I feel like dude weebs should feel guilt and be ostracized for being so grossly into their fan-servicey shows like Fairy Tail and Shokugeki no Soma or the once-popular Kenichi: The Mightiest Disciple. because it's really not much of a difference between the luridness and sexual harassment that's part of the shonen/seinen formula to the rampant sexual assault/abuse/torture in the internet porn sphere. arguably, at least in every anime-obsessed circle I was in, the cultural component of hentai was always a fixture, a weird one that people would occasionally shame each other for but still ever-present and easily accessed via the web. and if you think American hardcore porn is bad for its dehumanization of sex, wait until you start seeing the nastier side of hentai (see, for example, the popularity of 'loli' and 'rape' tags on the sites that host those videos and images, and, if you really want to ruin your day, go ahead and search for them in confluence with one another)

I mean, I love anime and manga, especially stuff like Vinland Saga or the things that Satoshi Kon helped bring into the world, works that deal with its characters maturely, working through tough themes while also dedicating itself to not falling into the pitfalls of shitty stereotypes. but there are not nearly enough voices and critics in the medium that push for maturity and artfulness and virtually none that deal with the just tons and tons of embedded sexism and racism in the medium. like, for one example, how nearly every black person in the medium is depicted as golliwogs or how those features are persistently used to symbolize dehumanized monstrousness
posted by runt at 7:19 AM on March 19, 2018 [1 favorite]

or the Rick & Morty fanbase. or Atheism. or a lot of SF&F franchises in general. or smoking weed. or STEM related things like Cosmos

take your pick of countless communities where opinionated manchildren see themselves as the default and will scream at you for not sharing their specific neurotic tendencies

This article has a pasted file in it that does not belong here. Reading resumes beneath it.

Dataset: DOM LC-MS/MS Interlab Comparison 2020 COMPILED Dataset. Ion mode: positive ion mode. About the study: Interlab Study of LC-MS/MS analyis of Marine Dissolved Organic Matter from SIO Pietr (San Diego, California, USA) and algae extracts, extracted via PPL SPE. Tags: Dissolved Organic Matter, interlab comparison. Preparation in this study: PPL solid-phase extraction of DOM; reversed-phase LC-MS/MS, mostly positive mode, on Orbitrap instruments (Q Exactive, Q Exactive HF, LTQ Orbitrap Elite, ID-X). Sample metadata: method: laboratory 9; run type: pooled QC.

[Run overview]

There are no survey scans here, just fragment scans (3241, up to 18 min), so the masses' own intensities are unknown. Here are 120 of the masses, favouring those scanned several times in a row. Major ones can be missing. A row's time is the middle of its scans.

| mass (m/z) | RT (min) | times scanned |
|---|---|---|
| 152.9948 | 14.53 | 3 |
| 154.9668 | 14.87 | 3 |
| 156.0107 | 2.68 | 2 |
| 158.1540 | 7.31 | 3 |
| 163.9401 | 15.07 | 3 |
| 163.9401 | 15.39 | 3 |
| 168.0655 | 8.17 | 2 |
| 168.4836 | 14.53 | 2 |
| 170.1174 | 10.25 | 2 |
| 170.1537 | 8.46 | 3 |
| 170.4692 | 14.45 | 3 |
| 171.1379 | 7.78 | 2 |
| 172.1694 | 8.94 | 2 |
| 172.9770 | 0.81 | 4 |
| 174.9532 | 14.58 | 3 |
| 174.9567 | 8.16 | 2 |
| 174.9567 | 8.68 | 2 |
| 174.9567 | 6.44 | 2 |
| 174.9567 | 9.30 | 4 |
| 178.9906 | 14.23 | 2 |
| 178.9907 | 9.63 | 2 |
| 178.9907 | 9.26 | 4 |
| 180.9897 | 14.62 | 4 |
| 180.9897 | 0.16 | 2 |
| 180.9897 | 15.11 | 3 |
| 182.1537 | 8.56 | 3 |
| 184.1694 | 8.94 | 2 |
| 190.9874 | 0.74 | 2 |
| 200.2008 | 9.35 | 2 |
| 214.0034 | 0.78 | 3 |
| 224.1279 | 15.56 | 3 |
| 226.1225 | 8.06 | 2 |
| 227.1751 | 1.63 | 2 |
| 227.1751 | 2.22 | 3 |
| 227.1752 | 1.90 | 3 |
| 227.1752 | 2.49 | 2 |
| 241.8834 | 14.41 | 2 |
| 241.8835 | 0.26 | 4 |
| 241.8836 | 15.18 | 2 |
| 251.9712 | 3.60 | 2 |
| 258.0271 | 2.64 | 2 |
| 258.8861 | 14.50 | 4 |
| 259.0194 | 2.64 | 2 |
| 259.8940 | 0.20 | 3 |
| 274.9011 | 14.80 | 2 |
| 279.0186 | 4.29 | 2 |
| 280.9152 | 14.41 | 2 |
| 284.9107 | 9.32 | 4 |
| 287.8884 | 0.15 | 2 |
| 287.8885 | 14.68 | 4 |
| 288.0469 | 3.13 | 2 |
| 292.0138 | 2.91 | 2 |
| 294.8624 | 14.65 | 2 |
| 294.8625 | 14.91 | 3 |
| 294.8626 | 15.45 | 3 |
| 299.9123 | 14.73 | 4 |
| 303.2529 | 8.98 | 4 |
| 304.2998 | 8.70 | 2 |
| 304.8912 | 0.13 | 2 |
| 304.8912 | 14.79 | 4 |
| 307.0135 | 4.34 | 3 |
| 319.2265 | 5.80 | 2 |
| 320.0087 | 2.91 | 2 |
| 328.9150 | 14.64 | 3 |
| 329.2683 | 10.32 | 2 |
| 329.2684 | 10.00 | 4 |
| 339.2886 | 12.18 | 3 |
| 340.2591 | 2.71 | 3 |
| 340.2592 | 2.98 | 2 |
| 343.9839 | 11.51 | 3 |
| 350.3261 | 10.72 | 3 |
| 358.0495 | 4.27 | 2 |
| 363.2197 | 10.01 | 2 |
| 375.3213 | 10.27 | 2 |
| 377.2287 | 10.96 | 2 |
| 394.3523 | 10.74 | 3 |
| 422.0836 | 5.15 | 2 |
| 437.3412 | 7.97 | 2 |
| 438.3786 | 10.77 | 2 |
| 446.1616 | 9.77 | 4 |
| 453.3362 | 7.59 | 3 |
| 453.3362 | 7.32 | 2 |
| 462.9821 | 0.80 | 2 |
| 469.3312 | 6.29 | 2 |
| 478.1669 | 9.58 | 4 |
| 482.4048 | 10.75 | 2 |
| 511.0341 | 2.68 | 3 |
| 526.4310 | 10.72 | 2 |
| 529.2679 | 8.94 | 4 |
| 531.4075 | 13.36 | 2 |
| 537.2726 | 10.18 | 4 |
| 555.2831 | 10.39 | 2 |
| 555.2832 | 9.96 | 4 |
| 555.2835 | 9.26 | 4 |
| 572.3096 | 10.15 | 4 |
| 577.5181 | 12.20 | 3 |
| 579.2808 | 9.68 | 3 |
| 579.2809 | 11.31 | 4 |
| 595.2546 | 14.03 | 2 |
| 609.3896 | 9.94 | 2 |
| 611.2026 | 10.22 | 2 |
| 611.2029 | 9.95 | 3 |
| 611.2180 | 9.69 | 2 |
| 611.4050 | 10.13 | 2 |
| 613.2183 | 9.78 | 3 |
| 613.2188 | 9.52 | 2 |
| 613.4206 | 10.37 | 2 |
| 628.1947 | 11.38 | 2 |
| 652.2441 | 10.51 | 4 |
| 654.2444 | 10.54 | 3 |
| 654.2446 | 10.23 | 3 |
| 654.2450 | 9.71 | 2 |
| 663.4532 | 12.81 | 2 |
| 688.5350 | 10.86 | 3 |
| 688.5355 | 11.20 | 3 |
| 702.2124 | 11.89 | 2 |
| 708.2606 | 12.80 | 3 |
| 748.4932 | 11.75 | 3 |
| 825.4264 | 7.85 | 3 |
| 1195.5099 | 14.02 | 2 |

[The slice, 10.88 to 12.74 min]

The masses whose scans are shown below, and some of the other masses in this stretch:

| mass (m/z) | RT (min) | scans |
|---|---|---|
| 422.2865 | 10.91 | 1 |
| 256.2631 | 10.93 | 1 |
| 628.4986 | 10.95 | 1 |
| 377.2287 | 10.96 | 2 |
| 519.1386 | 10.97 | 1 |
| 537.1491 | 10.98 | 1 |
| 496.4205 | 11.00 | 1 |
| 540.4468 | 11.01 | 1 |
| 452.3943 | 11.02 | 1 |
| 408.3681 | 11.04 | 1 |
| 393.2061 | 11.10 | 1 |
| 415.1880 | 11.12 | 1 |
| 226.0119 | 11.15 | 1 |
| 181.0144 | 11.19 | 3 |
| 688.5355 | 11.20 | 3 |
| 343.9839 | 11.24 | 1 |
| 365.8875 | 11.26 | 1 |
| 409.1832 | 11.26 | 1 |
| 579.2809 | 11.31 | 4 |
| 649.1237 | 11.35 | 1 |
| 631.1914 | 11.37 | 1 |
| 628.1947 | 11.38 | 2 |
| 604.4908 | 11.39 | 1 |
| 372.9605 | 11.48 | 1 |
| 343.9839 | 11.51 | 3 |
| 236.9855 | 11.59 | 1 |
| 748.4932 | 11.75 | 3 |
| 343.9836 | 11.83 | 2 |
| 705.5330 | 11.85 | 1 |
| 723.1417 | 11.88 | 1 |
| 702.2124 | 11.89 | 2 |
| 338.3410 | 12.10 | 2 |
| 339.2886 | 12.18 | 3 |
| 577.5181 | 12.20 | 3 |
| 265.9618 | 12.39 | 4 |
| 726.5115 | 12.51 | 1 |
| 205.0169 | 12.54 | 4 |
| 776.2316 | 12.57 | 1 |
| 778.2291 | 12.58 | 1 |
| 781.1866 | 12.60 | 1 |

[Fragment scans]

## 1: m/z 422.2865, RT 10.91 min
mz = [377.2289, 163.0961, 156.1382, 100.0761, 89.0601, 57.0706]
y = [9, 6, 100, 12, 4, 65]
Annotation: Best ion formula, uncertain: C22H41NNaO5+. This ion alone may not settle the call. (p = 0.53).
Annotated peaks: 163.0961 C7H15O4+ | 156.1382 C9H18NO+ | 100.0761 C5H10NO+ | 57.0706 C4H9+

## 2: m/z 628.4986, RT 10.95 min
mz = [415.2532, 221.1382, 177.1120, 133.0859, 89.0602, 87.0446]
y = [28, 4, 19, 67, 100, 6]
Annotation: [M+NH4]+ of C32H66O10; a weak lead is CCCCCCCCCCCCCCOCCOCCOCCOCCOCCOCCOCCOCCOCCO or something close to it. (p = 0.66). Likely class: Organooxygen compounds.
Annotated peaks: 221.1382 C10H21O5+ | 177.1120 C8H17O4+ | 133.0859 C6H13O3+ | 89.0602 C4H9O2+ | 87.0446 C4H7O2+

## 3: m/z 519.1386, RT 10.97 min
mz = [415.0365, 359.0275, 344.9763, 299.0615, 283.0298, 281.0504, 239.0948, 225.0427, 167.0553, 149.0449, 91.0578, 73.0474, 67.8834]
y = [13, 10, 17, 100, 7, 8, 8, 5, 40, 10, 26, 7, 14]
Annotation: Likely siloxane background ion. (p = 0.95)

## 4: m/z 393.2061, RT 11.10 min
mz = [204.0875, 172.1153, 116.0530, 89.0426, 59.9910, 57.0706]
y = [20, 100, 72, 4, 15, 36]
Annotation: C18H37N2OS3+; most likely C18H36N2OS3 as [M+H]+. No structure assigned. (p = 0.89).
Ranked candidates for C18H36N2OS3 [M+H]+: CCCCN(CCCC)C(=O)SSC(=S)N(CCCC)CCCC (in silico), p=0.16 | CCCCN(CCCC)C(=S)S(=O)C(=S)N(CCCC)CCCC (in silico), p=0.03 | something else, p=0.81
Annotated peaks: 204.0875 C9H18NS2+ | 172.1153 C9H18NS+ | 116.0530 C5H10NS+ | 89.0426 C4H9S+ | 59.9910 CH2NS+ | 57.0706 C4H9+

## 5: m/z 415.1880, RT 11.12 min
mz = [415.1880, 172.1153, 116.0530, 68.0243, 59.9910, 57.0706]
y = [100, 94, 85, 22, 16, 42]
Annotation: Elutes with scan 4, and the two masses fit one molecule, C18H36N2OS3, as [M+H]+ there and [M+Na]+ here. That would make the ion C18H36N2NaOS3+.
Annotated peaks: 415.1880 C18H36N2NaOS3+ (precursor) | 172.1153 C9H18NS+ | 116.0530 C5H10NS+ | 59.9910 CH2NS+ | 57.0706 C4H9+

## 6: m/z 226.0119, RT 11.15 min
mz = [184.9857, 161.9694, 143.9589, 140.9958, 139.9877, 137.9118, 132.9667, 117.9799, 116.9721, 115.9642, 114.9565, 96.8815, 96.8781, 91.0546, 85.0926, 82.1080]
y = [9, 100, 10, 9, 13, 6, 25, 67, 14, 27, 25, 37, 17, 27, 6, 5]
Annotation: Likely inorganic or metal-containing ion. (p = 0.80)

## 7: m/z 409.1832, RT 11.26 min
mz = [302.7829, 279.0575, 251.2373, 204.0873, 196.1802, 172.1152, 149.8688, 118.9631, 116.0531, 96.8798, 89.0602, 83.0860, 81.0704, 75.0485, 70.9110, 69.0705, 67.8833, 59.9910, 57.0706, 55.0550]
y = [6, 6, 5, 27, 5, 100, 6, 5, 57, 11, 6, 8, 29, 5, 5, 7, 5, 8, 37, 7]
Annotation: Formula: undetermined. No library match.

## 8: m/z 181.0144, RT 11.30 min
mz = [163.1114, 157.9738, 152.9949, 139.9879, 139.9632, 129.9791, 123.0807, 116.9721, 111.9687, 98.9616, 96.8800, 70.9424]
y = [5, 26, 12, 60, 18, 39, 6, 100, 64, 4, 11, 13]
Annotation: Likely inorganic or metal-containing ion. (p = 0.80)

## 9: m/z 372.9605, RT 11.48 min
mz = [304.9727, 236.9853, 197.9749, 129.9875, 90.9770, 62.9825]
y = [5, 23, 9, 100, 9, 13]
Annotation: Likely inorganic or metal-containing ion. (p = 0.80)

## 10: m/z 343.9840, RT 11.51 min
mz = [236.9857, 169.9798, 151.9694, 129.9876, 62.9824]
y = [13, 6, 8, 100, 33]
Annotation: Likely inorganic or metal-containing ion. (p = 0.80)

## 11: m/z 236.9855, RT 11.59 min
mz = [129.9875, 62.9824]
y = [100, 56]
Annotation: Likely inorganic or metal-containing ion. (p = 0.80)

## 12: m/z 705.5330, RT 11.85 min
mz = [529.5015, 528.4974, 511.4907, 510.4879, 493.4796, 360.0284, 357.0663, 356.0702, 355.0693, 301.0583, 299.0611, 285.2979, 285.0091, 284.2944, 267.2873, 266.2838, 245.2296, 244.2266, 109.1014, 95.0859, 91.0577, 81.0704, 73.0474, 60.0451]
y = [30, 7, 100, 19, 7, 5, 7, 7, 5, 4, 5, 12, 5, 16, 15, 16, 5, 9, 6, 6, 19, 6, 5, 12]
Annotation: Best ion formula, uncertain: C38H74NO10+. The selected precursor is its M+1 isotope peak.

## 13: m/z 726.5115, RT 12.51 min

posted by runt at 9:14 AM on March 19, 2018 [4 favorites]

The claims for gatekeeping in the articles all mention its around arguments that some less popular works are better than more popular works

Sample set of one, but more commonly the gatekeeping I've seen is "you can't really talk about this show unless you've already read the [usually fan translated] manga or light novel." It's where the people who used to be able to brag about fansubs moved to when simulcasting started. Happens especially around the start of a new series ("you can't say you didn't like the first episode of the anime because you don't know what happens in the 13th light novel"). Not sure what's been happening in their precious little worlds now that more English-language publishers are picking up current light novel series.
posted by Lentrohamsanin at 9:32 AM on March 19, 2018 [3 favorites]

I've definitely seen the "you HAVE to read/watch this version of it!" kind of response, Lentrohamsanin. But even then, I feel like it's coming from a place of "this version is best! everyone should read/watch this version!", so that they'd probably be quite pleased if their favorite version was made more widely available.
posted by inconstant at 9:45 AM on March 19, 2018

I've run into that, Lentrohamsanin, and what I consider to be a related phenomenon of "you can't talk about this unless you know the source material backwards and forwards so you know that JJ isn't Catholic, that what looks like crossing himself is actually this thing some other figure skater did once" or whatever. Even in fan communities I've been in that have mostly been pretty good, there's a bunch of like... you can't just watch the show, you need to have seen it 8 times, read the original manga, and done a bunch of independent research into the source material. Heaven help you if you aren't aware of some detail of how Japanese schools dictate school uniforms, or whatever.

That side of things is really not just guys. I've seen not-men get a fair bit into "oh well you don't know this part of the plot because you'd only know it if you'd already played the Japanese-only mobile game" territory. I've still made plenty of good friends who're nice people as a part of this, but it makes me a little crazy how many people I've run into who will tolerate fanfic with terrible writing and no grasp of voice but will nitpick details until it's not fun anymore.
posted by Sequence at 9:48 AM on March 19, 2018

iyashikei genre? Healing shows?!?!

i neeeeeed this.